Through the partisan fistfight of the general election, in the midst of political posturing during the transition, and moving forward in spite of a Congress split down party lines, a bipartisan group of leaders has found common ground in one thing -- God's concern for the poor. Four months ago, and well before any of us knew who would be president, people of faith from across the political spectrum began meeting to discuss practical policy initiatives that would reflect our common belief that God has called us to care for the least of these. In what is now known as The Poverty Forum, Mike Gerson, President Bush's speech writer for six years, and I co-chaired a group of leaders and policy experts who were convened by Sojourners and The Clapham Group. You can read more about the forum and a list of participants. 
In a press conference yesterday, The Poverty Forum publically announced a list of policy proposals aimed at reducing poverty in our country. Each proposal was developed by a pair of leaders coming from different political perspectives on a wide range of issues from health care to prison reform. You can read the full list of proposals here  and also listen to the entire press conference .
I recently heard a reporter comment that it just might be time to start looking at the mid-term elections for clues as to what Congress might do. I couldn't help but conclude at how broken the logic of this city can be. Our litmus test for each policy proposal was to turn the logic of Washington D.C. on its head and ask first, "What would each policy do for the poor?"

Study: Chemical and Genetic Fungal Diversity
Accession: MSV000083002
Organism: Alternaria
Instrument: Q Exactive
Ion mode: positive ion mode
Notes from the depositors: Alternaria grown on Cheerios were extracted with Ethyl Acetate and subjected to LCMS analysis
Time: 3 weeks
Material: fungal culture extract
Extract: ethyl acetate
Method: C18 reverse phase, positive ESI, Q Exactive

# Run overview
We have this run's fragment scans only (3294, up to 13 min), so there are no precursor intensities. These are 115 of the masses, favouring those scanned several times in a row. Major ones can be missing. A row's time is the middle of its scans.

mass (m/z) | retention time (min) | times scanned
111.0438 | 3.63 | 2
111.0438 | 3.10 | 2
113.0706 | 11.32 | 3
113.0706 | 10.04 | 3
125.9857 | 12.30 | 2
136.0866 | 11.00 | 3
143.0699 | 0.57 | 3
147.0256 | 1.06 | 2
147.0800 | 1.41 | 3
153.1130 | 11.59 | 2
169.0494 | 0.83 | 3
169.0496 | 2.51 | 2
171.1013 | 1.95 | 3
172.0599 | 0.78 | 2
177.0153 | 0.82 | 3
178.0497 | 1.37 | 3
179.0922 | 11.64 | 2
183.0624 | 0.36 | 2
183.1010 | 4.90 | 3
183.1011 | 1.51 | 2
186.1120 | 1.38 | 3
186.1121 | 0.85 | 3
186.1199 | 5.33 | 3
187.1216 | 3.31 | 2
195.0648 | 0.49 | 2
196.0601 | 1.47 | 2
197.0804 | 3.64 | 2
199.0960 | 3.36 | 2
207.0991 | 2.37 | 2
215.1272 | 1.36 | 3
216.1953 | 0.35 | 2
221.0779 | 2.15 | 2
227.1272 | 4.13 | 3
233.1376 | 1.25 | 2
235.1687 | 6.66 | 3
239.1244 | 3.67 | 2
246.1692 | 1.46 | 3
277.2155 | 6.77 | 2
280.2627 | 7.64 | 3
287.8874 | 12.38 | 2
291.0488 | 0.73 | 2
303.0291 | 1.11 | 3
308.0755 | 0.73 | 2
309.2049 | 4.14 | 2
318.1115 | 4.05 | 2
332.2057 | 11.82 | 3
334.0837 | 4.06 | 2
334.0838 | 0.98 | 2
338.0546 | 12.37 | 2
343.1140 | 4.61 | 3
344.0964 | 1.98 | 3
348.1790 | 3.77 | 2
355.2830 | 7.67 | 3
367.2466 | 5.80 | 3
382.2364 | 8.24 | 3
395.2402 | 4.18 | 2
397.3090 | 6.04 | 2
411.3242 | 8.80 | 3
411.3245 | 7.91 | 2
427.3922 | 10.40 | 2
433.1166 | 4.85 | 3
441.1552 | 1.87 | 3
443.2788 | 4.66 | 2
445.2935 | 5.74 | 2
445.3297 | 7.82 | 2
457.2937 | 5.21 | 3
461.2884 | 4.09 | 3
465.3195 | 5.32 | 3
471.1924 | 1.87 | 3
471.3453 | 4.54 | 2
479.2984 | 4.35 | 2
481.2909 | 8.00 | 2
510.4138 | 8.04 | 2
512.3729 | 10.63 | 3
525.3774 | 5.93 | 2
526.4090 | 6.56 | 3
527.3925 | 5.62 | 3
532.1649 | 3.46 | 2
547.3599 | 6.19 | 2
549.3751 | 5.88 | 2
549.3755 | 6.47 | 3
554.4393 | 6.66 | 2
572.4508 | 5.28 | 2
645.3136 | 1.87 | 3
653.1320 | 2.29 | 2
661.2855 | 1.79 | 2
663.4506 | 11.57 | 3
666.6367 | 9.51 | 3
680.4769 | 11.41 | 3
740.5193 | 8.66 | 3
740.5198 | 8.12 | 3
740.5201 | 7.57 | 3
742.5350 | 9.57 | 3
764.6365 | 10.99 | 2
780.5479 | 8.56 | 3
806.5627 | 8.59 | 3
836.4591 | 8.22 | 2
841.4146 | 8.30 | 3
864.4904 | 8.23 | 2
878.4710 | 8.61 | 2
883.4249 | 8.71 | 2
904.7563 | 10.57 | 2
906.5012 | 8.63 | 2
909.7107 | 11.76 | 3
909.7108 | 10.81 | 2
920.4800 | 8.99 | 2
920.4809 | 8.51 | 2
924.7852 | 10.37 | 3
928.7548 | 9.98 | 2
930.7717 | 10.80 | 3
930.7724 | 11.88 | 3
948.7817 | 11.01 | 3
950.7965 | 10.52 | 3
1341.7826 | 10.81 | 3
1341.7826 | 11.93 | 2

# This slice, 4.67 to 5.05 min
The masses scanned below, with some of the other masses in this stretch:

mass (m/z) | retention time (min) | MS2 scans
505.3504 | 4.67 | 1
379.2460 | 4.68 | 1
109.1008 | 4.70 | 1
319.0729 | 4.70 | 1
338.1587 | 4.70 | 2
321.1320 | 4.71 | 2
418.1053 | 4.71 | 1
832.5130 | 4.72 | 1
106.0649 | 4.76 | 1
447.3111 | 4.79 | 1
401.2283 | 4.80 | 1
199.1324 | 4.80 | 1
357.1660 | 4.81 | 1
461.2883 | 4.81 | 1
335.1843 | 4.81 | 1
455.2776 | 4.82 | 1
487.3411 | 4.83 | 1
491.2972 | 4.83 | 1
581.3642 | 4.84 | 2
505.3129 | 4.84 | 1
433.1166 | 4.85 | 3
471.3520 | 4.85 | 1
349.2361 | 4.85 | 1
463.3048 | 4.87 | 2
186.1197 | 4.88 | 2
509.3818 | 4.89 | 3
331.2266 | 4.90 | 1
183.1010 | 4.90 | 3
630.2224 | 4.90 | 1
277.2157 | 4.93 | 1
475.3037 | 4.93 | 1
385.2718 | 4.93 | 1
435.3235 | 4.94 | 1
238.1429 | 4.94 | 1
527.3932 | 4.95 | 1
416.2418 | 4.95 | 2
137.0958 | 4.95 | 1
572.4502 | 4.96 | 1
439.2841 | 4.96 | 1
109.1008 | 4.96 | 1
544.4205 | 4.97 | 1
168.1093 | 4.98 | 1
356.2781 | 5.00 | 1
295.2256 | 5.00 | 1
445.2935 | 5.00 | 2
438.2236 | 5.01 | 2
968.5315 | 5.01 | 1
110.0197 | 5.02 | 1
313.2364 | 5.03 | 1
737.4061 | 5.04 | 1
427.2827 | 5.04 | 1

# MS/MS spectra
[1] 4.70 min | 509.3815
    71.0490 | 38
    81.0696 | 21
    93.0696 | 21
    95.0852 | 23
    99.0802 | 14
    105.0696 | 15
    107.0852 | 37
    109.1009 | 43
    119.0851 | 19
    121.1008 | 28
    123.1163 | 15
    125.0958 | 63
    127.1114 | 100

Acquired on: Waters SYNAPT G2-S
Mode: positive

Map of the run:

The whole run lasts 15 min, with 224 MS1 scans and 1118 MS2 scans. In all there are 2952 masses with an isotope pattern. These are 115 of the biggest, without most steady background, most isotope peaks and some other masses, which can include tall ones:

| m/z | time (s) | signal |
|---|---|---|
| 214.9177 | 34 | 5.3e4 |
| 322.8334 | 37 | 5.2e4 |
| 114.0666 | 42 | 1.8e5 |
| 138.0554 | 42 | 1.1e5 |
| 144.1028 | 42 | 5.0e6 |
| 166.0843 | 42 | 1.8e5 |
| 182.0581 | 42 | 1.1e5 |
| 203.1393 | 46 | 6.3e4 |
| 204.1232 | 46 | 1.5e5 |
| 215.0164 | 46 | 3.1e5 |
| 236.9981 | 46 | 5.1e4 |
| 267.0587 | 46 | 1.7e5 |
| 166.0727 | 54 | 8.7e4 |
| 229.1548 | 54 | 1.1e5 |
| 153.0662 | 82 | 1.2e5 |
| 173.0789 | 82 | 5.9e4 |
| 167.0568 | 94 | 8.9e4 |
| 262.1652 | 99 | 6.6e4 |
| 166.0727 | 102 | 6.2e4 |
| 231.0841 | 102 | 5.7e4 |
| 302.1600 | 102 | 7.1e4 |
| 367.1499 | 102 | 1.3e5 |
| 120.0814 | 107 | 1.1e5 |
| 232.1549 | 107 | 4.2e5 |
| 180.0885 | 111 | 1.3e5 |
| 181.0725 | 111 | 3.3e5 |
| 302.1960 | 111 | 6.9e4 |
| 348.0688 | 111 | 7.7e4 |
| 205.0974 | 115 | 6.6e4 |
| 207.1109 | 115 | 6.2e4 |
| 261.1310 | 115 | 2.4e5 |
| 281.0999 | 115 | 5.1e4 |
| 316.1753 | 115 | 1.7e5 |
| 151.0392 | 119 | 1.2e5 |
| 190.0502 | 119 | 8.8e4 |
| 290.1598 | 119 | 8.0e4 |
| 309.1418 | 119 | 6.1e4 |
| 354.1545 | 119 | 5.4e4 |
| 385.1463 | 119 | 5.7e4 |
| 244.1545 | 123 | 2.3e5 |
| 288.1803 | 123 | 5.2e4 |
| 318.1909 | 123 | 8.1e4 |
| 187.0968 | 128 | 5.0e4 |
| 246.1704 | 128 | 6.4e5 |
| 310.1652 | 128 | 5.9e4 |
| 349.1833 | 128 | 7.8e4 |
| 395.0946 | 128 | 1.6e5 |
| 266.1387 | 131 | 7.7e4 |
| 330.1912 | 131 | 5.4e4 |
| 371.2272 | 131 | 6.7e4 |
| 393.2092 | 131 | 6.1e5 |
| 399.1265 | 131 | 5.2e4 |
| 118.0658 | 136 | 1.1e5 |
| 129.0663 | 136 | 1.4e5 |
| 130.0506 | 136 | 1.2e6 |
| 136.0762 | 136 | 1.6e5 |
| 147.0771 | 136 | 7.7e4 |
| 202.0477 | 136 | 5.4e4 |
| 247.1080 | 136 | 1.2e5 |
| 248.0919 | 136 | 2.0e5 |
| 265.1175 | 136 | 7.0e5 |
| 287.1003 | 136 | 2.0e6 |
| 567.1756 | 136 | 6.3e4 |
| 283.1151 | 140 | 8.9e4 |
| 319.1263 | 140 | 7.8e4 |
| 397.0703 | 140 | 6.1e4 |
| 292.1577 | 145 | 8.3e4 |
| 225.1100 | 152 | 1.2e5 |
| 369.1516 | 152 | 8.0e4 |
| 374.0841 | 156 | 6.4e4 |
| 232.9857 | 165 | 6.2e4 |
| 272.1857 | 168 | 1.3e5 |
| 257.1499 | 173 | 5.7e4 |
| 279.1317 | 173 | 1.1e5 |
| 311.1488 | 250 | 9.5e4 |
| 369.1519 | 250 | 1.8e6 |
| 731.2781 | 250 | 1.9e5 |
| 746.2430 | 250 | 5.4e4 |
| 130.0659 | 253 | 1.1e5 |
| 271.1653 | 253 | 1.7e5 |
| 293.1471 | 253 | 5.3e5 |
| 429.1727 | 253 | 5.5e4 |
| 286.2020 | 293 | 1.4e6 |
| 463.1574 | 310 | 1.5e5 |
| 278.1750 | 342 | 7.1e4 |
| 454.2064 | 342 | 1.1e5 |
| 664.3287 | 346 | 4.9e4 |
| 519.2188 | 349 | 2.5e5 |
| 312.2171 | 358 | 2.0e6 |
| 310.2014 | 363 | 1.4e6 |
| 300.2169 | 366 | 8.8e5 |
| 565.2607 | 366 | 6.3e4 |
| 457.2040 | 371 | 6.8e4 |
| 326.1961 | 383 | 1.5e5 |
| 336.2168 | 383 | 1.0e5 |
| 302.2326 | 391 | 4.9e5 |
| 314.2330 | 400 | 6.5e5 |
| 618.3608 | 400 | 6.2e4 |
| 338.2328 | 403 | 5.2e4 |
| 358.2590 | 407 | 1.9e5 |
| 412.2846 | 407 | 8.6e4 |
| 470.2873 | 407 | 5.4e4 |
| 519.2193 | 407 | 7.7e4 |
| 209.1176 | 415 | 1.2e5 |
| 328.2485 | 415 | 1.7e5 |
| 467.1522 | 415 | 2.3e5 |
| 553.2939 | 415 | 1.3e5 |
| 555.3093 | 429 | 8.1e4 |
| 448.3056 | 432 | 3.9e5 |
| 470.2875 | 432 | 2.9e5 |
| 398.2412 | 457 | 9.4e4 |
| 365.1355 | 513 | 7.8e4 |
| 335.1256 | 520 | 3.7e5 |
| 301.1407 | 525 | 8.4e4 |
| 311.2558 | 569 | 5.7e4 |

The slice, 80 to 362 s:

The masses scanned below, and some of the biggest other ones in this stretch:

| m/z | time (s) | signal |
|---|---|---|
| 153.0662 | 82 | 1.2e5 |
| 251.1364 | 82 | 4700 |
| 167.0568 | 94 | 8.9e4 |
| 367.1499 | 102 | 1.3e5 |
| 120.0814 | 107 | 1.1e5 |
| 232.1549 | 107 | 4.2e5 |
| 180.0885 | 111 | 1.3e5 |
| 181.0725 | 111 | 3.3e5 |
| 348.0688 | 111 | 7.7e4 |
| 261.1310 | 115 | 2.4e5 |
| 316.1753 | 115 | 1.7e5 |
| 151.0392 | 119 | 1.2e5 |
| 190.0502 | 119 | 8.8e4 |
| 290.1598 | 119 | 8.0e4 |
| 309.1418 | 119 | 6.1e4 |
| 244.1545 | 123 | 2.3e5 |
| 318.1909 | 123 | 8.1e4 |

The Poverty Forum has gathered leaders together who agreed on the end goal, care for the poor, just not always how to get there. As Mike Gerson said in the press conference today, we built relationships and trust with one another not only for dialogue but for innovation. Chuck Donovan had this to say about the group in the Wall Street Journal :
"This is an opportunity to get attention for some ideas that might not be taken as seriously if they came directly from the Family Research Council" or other advocacy groups easily pigeonholed as conservative or liberal, Mr. Donovan said.
It is my hope that this group serves as an example for what bipartisanship can achieve when the end goal is agreed upon, and I hope Congress was watching. As Steve Waldman wrote  this week:
If you can strip away the political barnacles to reveal the pure idea beneath, you've served a real public purpose. That is good bipartisanship.
With an estimated 9 million more people about to fall into poverty, we need now more than ever to show that poverty is a bipartisan issue and a non-partisan cause.